I think it becomes obvious as you read the novel that segregation occurs across all levels of society, not just among the black community between the whites. For example, it is clear that the Ewells occupy a lesser position on the social scale than others. Social status is evident in Maycomb just as it is in all societies.
I love To Kill a Mockingbird because it breaks all the barriers and stereotypes at the same time it highlights them. For example, all the poor people are not the same; consider the difference between the Cunninghams and the Ewells. Nor are all white people the same; consider the cantankerous Mrs. Dubose and the gossipy Miss Stephanie. Also consider that some whites exhibit extreme prejudice while others defend Tom Robinson from injustice. In the same way, not all blacks are accepting of whites. When the Finch kids go to Calpurnia's church, most are welcoming, at least in deference to their father. Lulu, on the other hand, is aggressive and clearly thinks these white children do not belong among this body of believers. She is beautifully escorted away, but her attitude is absolute proof that racism goes both ways in this novel.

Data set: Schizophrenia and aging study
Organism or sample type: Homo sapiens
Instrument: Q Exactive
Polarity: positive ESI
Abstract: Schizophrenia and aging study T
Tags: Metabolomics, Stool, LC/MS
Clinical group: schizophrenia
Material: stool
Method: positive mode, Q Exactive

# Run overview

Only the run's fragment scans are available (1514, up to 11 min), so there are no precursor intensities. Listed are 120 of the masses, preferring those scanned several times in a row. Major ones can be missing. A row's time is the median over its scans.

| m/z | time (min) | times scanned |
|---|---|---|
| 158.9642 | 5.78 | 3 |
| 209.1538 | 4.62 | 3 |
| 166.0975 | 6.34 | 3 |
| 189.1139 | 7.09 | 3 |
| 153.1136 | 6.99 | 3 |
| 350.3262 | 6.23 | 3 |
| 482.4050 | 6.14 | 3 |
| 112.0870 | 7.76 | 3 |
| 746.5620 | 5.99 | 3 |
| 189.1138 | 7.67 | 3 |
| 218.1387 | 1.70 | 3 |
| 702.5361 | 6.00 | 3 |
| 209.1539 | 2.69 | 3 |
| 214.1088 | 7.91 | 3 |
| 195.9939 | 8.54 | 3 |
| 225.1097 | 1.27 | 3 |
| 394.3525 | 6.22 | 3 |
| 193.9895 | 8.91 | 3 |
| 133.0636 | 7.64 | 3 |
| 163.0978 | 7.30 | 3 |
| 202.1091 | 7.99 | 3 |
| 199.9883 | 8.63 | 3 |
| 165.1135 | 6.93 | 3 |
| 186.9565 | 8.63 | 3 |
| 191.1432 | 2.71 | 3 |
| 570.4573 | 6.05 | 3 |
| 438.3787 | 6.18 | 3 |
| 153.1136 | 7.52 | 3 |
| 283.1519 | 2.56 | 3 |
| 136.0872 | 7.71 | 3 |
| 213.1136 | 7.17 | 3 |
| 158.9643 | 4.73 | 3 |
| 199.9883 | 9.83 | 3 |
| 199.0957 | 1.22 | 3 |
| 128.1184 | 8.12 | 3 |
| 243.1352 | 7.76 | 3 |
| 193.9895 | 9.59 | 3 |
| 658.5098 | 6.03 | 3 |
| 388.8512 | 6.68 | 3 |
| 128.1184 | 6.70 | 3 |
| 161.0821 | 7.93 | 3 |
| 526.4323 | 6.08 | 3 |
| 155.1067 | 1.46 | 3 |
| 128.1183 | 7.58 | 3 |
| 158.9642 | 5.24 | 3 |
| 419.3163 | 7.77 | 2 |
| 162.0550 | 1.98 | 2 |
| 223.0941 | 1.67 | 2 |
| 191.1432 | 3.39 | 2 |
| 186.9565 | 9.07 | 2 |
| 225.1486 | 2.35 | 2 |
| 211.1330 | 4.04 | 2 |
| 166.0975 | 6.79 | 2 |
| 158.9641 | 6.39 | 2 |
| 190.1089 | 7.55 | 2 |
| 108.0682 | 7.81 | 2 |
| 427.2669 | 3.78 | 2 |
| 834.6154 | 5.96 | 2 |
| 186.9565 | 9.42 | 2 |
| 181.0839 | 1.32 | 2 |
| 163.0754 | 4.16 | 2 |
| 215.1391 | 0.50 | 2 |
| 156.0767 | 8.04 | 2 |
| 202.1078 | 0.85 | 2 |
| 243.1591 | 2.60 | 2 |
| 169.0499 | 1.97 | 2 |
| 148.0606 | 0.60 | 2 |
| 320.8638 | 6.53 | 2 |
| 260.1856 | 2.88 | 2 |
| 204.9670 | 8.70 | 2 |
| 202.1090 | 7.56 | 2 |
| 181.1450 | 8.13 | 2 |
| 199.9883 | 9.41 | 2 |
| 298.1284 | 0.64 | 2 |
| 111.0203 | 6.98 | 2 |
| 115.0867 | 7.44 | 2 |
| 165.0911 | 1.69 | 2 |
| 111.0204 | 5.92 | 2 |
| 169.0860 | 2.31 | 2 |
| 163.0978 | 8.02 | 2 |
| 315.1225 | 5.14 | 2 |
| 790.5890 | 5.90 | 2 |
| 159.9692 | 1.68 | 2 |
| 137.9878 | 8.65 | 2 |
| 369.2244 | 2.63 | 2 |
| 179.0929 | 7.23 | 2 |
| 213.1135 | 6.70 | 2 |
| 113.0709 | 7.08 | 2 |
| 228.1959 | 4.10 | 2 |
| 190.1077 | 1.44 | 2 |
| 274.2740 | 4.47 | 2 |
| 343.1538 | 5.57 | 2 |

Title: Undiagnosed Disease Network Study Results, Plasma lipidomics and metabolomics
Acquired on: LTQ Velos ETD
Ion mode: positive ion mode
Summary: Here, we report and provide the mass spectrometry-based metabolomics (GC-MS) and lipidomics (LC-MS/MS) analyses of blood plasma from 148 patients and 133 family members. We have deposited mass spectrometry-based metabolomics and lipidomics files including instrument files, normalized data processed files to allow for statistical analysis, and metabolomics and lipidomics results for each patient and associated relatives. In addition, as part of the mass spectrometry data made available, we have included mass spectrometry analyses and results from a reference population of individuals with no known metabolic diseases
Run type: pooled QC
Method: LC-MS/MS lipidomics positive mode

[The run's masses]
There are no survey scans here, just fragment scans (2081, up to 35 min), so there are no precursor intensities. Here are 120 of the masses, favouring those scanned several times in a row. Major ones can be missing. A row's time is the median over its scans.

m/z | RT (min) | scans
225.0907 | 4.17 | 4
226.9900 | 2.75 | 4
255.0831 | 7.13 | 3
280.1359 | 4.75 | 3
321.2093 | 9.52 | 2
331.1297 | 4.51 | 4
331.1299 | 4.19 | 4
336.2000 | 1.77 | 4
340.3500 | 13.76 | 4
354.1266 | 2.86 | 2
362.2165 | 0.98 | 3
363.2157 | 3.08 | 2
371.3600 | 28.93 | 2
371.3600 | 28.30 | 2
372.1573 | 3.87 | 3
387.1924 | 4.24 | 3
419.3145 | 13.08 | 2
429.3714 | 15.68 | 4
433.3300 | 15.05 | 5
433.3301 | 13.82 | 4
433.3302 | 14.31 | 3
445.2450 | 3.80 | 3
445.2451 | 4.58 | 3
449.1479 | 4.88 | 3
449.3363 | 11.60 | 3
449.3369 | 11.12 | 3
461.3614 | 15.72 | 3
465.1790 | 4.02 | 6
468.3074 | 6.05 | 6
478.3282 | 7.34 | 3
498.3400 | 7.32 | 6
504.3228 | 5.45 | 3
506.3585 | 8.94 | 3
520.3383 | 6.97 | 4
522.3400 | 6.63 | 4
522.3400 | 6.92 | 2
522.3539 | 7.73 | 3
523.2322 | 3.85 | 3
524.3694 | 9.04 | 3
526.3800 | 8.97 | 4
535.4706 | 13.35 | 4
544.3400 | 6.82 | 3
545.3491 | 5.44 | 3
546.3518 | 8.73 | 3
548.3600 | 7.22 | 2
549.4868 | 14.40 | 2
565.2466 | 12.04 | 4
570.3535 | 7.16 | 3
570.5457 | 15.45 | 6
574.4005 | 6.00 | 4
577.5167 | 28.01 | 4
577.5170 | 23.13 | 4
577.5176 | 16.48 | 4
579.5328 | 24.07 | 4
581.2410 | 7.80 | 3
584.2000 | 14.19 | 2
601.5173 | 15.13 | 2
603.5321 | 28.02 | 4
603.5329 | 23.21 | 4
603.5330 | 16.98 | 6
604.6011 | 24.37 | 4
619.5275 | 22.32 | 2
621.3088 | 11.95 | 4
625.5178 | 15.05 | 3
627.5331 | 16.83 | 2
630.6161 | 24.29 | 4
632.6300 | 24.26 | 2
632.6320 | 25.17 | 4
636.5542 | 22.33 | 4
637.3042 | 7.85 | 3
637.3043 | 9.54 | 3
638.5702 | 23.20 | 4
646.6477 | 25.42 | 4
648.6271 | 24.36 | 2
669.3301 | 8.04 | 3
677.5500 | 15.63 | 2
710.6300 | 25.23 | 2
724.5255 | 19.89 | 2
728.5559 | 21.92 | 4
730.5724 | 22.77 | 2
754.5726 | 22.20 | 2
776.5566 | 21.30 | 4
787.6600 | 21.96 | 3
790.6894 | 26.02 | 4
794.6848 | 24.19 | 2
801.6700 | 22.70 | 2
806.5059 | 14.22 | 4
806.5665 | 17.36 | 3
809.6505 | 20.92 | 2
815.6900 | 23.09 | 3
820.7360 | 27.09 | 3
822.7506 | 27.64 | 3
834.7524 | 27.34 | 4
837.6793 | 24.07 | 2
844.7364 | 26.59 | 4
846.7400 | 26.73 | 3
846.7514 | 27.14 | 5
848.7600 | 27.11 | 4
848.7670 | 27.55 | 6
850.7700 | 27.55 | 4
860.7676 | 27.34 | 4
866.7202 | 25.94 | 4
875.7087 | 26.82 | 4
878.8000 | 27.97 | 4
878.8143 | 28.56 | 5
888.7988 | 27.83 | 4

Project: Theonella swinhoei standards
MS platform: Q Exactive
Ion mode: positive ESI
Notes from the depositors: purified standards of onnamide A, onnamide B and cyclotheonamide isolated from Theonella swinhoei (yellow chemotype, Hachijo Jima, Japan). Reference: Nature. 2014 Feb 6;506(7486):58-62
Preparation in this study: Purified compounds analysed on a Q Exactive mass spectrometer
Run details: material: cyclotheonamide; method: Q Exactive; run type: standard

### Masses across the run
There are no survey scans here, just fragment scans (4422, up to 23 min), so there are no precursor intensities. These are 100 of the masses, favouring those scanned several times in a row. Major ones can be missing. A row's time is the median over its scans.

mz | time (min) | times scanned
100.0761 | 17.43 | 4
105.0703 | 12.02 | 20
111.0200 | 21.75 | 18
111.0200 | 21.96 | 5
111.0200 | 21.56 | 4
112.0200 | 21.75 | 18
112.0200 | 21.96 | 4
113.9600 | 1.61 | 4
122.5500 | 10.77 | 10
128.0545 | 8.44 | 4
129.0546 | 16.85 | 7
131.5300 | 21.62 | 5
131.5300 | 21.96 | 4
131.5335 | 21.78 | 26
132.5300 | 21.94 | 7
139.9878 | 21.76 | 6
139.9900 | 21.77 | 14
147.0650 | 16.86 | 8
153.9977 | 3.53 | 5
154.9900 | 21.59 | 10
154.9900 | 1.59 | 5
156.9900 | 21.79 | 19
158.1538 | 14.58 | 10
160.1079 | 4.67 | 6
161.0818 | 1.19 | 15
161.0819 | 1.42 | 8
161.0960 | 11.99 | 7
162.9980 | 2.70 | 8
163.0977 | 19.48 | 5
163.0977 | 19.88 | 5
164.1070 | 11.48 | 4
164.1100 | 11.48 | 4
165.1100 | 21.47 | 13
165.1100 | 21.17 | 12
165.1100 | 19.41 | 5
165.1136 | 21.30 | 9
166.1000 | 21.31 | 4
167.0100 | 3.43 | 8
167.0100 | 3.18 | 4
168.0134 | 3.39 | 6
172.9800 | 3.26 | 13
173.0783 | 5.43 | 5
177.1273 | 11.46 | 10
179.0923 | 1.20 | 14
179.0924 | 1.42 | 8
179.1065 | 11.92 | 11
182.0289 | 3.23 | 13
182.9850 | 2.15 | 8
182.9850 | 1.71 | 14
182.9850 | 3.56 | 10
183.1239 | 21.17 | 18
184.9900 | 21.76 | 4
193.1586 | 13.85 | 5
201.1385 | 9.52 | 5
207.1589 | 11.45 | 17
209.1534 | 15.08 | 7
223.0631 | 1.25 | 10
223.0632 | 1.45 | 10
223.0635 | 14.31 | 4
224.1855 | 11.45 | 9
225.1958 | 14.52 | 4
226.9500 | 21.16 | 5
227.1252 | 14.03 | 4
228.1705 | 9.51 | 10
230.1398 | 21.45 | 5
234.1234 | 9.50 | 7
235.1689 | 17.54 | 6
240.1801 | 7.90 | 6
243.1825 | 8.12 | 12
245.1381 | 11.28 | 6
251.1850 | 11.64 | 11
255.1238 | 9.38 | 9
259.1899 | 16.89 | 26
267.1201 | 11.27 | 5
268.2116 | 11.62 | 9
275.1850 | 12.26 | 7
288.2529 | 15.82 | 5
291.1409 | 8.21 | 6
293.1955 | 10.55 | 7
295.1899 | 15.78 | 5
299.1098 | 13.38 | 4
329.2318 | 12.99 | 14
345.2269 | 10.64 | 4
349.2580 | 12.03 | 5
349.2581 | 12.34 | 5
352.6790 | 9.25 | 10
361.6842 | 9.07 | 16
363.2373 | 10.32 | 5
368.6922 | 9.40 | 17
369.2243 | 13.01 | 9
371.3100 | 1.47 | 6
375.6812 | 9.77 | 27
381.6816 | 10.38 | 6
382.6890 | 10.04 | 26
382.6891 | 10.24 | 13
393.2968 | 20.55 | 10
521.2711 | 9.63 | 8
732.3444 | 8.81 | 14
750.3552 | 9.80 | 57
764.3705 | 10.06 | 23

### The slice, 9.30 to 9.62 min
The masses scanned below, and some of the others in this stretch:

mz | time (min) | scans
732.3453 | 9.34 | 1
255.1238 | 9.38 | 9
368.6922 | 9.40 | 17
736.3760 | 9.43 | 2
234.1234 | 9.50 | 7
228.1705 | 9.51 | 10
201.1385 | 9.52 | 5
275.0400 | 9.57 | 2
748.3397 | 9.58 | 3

If you are asking whether only black people have prejudice or dislike aimed at them, then clearly the answer is no. Clearly, black people feel some animosity towards whites and want them to stay in their "place" too.
We see this from the fact that Jem and Scout are challenged as they near the church. Calpurnia is scolded for bringing the white kids to the black church. Most of the black people at the church do not feel that way (or do not express it) but there is at least some support (among blacks) for the idea that blacks and whites should remain separate.